The Lane by Mabel Forrest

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Our friendship is a green and shady lane
Closed at the further end by one high wall,
Across which we can see, full bloomed and tall,
Like glowing fires through a misty pane,
The scarlet summer-spinning of the trees.

Our friendship is a straight and grass-edged way
That we can pace with calm, unfearing eye;
Yet something cried across its peace to-day,
Reminding  that beyond the wall they lie,
The goblets of the flowers, the brown-winged bees.

And all was still by plain and well-known wold;
The smooth blades kept the greyness of the dew,
The words that custom taught us seemed so cold,
My wet eyes fell before a look from you;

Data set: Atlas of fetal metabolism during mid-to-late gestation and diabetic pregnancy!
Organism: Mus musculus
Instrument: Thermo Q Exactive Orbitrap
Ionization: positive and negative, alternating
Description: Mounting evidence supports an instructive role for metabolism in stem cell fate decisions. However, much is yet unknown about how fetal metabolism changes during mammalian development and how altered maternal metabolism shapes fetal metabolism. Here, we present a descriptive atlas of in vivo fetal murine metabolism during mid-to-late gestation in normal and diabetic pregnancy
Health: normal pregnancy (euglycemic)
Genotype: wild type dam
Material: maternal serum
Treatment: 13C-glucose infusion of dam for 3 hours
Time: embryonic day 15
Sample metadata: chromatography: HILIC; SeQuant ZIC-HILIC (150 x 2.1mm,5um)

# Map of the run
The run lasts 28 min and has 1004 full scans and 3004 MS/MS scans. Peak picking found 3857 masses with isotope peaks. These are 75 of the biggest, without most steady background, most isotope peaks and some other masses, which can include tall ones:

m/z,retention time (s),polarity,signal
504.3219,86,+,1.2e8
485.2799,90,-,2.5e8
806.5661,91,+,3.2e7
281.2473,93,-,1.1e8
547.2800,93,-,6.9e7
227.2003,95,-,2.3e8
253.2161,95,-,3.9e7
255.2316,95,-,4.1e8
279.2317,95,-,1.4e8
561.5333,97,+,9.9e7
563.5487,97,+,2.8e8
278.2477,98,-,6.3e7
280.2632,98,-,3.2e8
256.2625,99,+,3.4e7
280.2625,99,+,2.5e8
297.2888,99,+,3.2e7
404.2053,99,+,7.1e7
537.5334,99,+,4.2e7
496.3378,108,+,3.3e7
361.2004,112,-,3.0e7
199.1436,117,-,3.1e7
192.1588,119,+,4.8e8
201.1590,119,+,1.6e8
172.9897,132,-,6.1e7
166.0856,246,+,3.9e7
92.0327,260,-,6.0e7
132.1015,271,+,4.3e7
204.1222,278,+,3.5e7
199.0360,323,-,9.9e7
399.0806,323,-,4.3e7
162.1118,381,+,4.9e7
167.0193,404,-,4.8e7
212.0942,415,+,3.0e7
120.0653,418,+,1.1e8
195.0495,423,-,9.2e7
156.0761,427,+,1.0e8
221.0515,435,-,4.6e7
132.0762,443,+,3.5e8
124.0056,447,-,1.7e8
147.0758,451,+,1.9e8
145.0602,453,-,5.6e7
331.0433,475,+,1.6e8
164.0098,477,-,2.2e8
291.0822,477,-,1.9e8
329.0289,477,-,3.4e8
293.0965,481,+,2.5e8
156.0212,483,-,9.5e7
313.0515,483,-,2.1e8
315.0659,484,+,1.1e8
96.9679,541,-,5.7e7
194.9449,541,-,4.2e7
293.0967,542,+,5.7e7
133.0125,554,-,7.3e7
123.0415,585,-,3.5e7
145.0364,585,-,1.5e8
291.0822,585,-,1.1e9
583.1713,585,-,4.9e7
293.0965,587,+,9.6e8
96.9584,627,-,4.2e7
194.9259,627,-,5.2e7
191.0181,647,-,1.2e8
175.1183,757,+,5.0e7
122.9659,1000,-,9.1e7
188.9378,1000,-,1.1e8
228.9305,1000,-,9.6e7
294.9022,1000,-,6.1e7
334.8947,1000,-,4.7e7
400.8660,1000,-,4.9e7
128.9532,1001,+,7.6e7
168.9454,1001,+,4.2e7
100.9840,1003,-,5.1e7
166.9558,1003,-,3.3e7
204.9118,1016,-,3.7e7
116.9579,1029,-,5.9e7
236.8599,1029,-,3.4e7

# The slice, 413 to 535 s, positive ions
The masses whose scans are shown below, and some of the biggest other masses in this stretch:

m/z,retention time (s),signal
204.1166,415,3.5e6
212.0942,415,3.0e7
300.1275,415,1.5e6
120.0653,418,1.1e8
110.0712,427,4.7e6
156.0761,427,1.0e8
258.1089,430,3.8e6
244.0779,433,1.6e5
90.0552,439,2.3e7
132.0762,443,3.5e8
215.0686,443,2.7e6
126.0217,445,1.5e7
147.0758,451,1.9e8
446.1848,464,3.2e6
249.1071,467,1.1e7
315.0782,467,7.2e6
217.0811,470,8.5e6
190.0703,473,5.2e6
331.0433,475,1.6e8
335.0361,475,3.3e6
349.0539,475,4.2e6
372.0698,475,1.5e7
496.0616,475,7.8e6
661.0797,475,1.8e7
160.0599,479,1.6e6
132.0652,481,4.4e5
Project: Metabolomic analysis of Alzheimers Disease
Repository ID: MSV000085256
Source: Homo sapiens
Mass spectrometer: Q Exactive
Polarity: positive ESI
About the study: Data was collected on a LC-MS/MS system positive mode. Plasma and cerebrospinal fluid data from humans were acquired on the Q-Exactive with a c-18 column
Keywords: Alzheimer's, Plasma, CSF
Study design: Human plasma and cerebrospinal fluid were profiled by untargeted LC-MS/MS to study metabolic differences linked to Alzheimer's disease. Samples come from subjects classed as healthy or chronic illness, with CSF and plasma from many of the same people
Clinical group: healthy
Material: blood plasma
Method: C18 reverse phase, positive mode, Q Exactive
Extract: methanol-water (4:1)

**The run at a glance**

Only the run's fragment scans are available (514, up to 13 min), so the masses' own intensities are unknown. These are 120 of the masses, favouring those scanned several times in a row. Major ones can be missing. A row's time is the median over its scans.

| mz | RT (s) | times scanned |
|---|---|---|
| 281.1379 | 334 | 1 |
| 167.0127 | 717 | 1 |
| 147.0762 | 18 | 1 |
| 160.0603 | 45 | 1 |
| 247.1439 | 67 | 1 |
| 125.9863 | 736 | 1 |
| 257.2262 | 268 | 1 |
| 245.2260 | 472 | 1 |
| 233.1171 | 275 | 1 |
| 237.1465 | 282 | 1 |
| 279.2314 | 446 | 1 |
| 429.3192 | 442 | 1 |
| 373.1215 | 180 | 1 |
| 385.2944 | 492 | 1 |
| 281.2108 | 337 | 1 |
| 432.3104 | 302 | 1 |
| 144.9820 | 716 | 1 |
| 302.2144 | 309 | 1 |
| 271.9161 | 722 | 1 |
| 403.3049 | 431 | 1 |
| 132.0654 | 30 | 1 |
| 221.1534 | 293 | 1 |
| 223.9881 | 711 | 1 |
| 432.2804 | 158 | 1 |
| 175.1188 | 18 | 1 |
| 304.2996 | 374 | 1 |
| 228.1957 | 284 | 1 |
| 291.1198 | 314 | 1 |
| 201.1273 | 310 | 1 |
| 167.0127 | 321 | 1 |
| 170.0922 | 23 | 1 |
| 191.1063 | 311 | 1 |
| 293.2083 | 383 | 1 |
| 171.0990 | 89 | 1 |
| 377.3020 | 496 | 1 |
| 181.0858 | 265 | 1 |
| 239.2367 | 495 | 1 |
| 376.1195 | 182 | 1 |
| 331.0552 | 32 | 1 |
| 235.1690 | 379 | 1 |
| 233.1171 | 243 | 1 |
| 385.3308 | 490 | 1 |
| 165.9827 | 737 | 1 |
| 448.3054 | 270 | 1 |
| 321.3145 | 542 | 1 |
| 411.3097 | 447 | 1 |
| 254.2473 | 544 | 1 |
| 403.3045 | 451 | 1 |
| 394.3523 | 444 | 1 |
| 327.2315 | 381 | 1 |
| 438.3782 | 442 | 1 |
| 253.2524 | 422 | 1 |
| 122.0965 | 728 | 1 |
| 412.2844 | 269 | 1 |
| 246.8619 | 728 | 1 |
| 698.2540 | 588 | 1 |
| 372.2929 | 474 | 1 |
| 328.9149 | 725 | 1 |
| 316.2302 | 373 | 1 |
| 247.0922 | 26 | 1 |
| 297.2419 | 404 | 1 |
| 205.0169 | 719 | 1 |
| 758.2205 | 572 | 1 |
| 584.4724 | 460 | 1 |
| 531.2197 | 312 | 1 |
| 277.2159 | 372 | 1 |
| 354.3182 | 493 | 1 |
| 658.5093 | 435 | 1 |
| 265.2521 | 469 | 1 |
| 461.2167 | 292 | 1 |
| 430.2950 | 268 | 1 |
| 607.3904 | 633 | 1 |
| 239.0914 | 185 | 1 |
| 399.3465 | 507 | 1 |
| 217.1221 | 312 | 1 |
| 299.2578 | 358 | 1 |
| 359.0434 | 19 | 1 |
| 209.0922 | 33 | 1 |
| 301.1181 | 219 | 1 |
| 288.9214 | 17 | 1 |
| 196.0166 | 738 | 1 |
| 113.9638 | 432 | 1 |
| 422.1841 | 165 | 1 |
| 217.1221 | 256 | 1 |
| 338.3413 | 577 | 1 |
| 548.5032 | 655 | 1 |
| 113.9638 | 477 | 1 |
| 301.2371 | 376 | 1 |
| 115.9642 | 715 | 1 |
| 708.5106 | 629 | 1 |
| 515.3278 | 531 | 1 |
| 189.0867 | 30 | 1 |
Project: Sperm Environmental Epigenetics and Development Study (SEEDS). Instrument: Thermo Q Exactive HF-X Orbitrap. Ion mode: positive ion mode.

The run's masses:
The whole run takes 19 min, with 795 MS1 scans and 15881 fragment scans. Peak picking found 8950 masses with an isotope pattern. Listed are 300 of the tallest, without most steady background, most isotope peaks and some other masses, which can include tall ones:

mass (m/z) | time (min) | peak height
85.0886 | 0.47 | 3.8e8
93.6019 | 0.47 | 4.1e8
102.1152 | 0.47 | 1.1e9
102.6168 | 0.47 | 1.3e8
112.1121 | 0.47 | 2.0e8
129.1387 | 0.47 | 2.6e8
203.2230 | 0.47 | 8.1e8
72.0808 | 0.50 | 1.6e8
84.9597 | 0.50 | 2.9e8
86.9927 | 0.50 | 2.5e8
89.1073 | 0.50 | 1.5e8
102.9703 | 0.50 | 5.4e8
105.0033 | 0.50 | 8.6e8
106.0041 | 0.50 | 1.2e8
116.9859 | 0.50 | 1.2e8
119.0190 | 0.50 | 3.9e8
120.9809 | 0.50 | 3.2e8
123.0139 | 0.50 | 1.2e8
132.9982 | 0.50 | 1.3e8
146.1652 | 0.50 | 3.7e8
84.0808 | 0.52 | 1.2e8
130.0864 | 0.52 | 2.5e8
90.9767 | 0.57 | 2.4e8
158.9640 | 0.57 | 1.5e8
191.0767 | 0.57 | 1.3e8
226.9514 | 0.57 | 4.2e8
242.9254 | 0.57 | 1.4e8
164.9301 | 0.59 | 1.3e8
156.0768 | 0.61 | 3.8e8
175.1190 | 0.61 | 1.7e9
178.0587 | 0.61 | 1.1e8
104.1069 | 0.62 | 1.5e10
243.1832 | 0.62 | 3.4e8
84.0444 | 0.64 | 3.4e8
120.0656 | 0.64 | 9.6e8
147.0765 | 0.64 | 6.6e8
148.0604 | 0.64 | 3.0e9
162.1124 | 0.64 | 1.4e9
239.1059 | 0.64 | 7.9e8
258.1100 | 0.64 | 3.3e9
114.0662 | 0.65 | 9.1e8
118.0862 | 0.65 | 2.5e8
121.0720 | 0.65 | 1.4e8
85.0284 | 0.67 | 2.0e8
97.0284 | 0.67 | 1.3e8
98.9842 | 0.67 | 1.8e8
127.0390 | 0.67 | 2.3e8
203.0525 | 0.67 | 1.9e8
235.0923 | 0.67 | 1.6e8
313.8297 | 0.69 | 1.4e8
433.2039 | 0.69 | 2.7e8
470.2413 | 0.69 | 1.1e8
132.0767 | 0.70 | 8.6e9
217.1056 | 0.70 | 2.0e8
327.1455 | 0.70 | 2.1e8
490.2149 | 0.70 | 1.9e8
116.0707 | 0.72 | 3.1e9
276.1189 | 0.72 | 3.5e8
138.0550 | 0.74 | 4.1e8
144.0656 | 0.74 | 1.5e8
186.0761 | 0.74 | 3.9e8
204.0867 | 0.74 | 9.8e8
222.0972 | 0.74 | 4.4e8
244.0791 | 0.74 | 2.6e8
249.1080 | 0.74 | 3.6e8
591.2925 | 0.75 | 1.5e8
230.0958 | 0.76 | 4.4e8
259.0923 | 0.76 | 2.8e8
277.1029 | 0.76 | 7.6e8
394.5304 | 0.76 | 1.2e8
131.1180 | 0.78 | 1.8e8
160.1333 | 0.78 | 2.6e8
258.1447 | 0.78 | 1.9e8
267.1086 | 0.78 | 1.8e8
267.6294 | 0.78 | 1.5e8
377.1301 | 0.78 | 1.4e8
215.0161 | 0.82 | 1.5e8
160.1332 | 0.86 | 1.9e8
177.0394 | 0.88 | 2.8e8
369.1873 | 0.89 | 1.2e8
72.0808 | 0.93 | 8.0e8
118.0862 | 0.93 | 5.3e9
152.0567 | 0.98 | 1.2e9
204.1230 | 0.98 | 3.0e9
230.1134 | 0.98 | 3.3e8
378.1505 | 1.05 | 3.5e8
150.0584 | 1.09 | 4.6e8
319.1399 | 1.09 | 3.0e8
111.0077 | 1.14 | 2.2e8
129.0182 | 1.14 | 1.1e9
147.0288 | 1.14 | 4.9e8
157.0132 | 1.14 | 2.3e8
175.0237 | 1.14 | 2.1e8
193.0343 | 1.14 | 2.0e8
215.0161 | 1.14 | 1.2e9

Stricken, we stood and gazed at those far trees.

If we could be as once we used to be,
The green and gentle twilight of the lane
Would all suffice; the clipt unflowering tree
Would bring content to eyes that now in vain
Ache for a glimpse of honey cups and bees.

First published in The Bulletin, 3 April 1913

Author reference sites: AustlitAustralian Dictionary of Biography

See also.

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This page contains a single entry by Perry Middlemiss published on April 3, 2014 7:36 AM.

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